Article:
All these factors must be taken into account when planning gene transfer experiments in the lung. When choosing a reporter or therapeutic rAAV gene construct a plan for determining transgene expression efficiency must be carefully designed. Some important factors to consider are whether the transgene is an intracellular or secreted protein. Are there diagnostic tests readily available to detect the transgene product such as ELISA, immunohistochemistry, Westernblot? It has been established that a significant amount of vector reaches the liver following respiratory tract delivery (Limberis, 2006, Mueller, manuscript in preparation). If the transgene product is secreted, is there a way to determine whether production is occurring due to lung transduction or transduction of another organ such as the liver? Immunohistochemistry or Westernblot of the lung to detect gene product within lung cells or detection of gene product within bronchoalveolar lavage fluid can aid in proving lung origin gene product. It is also important to determine whether gene product expression levels are due to serotype transduction efficiency versus gene or promoter efficiency. Determining vector genomes within the lung tissue by quantitative real-time PCR can help parse out this difference. For example, if vector genomes present are high, but gene product levels are low, the low level of gene product could be attributable to multiple factors that affect transgene expression, other than poor vector distribution, such as abnormalities in viral intracellular trafficking, nuclear targeting, uncoating, and DNA processing (Sanlioglu, 2001 and Ding, 2005).

In conclusion, several rAAV vectors have been shown to target the lung, but serotype specific, immune, and physical barriers to transduction should be considered when planning a lung gene transfer experiment. While a detailed description of transgene product detection procedures is beyond the scope of this unit, we hope that the above commentary will aid you in selecting an appropriate detection method.

Critical Parameters and Troubleshooting

Intranasal Recombinant Adeno-associated Virus Vector Delivery

The main pitfall encountered with intranasal delivery will involve poor distribution to the lung. Ensuring that vector is not lost by allowing adequate time for inhalation while delivering the vector solution is critical. Poorly anesthetized animals are also more likely to swallow the vector rather than inhaling it into the lungs (Southam, 2002). Poor lung deposition will also result if the volume delivered is less than 50ul total (Southam, 2002). If needle and syringe are used to deposit the vector, poor lung delivery could result if the vector is inadvertently injected into the nasal epithelium rather than into the nasal passage.

Speculum/Otoscope Assisted Orotracheal Recombinant Adeno-associated Virus Vector Delivery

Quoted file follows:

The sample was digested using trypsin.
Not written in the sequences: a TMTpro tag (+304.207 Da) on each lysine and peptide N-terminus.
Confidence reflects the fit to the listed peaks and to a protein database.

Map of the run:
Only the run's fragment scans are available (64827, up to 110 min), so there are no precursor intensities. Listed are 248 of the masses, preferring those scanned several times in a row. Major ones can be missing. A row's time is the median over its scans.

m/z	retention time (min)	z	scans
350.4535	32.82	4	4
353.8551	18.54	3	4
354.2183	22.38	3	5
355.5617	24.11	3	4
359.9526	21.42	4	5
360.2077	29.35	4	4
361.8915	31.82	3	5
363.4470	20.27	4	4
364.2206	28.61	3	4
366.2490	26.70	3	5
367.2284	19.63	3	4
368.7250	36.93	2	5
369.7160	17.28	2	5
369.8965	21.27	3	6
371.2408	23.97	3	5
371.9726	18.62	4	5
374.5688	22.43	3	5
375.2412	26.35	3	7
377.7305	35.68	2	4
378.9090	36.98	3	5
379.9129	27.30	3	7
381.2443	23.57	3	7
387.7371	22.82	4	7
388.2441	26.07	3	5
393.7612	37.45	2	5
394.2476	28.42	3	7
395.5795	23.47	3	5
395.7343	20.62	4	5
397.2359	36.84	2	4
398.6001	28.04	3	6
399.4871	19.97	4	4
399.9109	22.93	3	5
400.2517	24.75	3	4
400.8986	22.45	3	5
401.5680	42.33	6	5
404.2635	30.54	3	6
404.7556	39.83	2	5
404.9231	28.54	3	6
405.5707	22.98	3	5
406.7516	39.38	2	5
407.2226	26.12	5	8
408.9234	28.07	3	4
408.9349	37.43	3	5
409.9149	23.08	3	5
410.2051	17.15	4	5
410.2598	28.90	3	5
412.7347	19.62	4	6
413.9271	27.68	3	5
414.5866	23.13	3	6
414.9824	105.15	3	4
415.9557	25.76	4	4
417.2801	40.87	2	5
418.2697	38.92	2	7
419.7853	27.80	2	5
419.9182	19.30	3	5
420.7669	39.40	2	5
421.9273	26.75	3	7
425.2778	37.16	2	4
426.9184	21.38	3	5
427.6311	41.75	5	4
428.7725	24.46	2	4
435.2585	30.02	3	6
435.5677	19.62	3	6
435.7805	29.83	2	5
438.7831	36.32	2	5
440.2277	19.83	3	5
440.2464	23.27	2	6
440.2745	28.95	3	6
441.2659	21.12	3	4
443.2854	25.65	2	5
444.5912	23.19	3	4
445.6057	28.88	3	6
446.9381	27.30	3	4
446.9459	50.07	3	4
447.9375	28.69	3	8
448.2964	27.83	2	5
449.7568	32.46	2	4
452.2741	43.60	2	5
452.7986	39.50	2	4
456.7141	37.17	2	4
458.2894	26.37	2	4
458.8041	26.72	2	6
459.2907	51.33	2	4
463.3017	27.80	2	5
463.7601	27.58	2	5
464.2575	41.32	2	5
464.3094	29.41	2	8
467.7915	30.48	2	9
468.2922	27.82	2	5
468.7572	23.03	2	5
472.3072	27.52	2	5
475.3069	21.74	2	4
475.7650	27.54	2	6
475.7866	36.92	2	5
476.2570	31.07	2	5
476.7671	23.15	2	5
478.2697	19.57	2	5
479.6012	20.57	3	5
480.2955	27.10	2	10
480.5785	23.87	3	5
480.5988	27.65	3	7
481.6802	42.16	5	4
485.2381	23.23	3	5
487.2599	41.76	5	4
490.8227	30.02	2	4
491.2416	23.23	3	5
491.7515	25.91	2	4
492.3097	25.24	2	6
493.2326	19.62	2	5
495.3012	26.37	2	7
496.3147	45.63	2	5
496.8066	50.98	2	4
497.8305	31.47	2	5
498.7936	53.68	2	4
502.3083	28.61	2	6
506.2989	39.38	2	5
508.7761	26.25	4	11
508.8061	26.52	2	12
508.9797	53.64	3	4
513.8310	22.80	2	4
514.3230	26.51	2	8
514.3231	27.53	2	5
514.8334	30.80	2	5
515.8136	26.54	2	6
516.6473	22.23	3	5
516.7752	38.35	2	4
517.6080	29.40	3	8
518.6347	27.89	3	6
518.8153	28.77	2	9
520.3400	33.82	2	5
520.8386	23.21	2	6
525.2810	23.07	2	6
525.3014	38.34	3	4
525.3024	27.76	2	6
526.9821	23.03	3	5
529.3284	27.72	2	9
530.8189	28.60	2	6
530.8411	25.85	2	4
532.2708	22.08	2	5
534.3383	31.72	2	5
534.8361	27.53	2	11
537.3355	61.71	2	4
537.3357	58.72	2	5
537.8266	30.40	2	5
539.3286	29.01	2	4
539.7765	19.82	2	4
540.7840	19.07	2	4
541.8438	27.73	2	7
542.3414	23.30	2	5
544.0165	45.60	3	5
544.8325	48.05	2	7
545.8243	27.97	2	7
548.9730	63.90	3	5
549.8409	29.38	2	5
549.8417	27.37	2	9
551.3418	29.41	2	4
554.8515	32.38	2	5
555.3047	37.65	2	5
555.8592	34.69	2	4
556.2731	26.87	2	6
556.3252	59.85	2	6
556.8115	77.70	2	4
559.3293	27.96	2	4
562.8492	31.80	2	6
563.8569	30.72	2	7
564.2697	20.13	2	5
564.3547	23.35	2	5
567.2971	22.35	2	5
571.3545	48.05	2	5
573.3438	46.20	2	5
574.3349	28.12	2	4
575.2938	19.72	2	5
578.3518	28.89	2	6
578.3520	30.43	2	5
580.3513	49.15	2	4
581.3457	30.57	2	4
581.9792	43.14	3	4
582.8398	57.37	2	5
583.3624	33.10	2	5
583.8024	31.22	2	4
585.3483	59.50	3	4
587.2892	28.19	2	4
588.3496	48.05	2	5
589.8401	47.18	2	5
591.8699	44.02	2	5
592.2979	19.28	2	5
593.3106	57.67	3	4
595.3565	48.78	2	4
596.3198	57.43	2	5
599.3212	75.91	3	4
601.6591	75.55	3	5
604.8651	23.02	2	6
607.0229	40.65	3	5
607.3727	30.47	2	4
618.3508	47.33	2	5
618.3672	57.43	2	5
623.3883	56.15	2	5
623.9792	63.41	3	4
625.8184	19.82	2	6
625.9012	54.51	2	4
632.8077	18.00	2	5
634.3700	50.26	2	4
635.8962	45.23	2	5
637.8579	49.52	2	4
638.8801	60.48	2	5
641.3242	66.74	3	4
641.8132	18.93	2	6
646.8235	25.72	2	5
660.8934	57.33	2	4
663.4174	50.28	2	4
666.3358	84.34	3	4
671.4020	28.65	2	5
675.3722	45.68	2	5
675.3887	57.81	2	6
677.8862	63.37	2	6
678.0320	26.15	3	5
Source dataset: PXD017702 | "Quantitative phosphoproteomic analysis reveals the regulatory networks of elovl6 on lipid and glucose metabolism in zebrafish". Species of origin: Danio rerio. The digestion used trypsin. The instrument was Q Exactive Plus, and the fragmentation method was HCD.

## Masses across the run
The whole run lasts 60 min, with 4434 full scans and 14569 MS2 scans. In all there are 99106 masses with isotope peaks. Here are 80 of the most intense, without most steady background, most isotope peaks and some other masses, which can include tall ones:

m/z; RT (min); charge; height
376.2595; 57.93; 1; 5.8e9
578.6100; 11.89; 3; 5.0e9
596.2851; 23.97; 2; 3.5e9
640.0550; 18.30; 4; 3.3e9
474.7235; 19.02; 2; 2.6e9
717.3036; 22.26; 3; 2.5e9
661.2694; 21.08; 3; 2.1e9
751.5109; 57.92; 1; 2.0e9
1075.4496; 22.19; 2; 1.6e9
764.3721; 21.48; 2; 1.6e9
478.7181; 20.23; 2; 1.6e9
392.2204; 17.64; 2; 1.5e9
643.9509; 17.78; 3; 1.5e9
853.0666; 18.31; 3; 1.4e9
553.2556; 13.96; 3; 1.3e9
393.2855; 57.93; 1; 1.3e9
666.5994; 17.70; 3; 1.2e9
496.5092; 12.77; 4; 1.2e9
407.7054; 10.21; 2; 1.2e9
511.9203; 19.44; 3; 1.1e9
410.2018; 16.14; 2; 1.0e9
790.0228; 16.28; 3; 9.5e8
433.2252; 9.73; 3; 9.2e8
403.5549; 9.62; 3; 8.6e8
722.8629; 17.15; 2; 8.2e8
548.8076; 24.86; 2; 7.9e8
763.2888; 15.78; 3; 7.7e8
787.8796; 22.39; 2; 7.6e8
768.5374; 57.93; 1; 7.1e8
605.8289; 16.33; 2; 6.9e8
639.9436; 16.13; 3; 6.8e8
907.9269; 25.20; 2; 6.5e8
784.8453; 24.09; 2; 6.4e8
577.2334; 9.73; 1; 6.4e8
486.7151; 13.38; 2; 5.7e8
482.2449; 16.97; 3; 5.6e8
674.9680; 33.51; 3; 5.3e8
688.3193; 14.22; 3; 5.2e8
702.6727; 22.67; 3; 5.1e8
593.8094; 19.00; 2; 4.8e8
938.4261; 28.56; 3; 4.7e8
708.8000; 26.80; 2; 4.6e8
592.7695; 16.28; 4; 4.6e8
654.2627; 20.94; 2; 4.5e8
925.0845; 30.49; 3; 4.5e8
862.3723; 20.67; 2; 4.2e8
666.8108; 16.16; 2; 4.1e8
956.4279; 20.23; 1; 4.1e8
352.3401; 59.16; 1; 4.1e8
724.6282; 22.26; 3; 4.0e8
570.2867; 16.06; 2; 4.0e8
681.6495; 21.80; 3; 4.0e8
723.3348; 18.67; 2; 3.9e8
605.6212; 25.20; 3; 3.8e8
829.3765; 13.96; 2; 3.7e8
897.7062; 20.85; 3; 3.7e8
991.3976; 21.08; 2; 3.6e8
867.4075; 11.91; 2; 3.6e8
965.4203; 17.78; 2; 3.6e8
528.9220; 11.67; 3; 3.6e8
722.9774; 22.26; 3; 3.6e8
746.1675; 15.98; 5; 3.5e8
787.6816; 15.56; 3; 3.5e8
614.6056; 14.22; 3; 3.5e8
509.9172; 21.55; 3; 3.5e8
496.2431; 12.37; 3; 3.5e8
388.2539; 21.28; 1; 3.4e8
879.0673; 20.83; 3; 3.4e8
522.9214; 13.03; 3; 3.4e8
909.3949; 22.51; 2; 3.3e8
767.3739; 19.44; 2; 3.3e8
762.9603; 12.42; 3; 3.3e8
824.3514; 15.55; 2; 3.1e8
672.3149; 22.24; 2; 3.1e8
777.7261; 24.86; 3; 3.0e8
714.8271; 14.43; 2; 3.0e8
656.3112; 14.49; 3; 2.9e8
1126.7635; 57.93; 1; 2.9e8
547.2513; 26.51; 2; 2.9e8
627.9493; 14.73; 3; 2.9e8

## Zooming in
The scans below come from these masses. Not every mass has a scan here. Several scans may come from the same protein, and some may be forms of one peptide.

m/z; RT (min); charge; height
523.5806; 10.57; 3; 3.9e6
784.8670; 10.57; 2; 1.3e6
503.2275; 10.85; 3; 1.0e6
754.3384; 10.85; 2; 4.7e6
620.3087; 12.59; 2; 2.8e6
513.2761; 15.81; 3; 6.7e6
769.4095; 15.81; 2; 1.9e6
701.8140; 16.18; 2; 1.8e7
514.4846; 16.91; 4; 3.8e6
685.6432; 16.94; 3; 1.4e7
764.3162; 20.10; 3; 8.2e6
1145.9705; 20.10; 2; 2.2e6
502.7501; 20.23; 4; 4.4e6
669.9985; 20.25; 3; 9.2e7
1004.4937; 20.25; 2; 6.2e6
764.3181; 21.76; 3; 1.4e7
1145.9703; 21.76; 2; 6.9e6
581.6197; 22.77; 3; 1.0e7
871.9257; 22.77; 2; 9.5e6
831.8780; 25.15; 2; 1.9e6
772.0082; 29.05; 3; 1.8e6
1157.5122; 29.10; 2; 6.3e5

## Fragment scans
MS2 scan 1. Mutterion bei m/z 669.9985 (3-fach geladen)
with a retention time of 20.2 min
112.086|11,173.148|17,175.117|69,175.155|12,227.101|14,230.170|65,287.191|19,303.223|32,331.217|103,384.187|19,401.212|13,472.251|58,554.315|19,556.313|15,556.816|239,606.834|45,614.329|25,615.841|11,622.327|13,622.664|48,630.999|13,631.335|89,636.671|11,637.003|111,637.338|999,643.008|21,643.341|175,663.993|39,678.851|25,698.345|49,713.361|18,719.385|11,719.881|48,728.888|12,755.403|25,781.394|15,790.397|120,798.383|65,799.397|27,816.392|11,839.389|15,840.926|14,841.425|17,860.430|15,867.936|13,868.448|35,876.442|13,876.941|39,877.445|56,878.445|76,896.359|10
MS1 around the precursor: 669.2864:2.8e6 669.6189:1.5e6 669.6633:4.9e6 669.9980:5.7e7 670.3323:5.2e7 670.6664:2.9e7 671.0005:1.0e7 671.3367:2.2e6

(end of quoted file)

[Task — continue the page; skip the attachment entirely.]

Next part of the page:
Inadvertent catheter placement into the esophagus is the most common mistake that occurs during the orotracheal intubation process. Quickly identifying that the catheter is in the wrong location will prevent inadvertent esophageal delivery of the vector. In order to avoid catheterizing the esophagus it is imperative to see the stylet entering the laryngeal opening. It may be necessary to bend or extend the stylet slightly in order to allow better visualization of entry. Repositioning the animal so that the head and neck are straight and in-line will also aid in adequate visualization of the larynx. Adequate anesthesia will also decrease swallowing and provide easier access to the larynx.

If the catheter is properly positioned within the trachea, not in the esophagus, it is normal to notice a change in breathing pattern when delivering the vector and subsequent air.

As mentioned in the protocol, death of the mouse can occur secondary to laryngeal trauma if more than 2 intubation attempts are made in one animal. If it is critical to dose that animal, it is advisable to allow 24 hours for recovery if any reddening or swelling is visualized.

Surgical Tracheal Recombinant Adeno-associated Virus Vector Delivery

Potential problems associated with surgical vector delivery include trauma to critical structures in the neck including, carotid arteries, jugular veins, and esophagus. The carotid arteries and jugular veins are located along side the trachea and the esophagus is deep to it. Careful dissection down to the trachea should prevent inadvertent damage to any of these structures. Adherence to aseptic technique during the surgical procedure should prevent any infections. This involves proper hair removal, disinfection of the skin, and sterile surgical instruments. Some animal care and use committees may also recommend the use of a sterile drape, sterile surgical gloves, surgical mask, and preoperative antibiotics to prevent infection. Another common complication in any murine surgery is the animals removing the skin sutures. If this occurs it may be necessary to reanesthetize the animal and replace the sutures. If several days have passed since the surgery enough healing may have occurred such that the sutures will not need to be replaced. Some surgeons prefer tissue glue to prevent issue of suture removal, however some incision inflammation has been described with this product.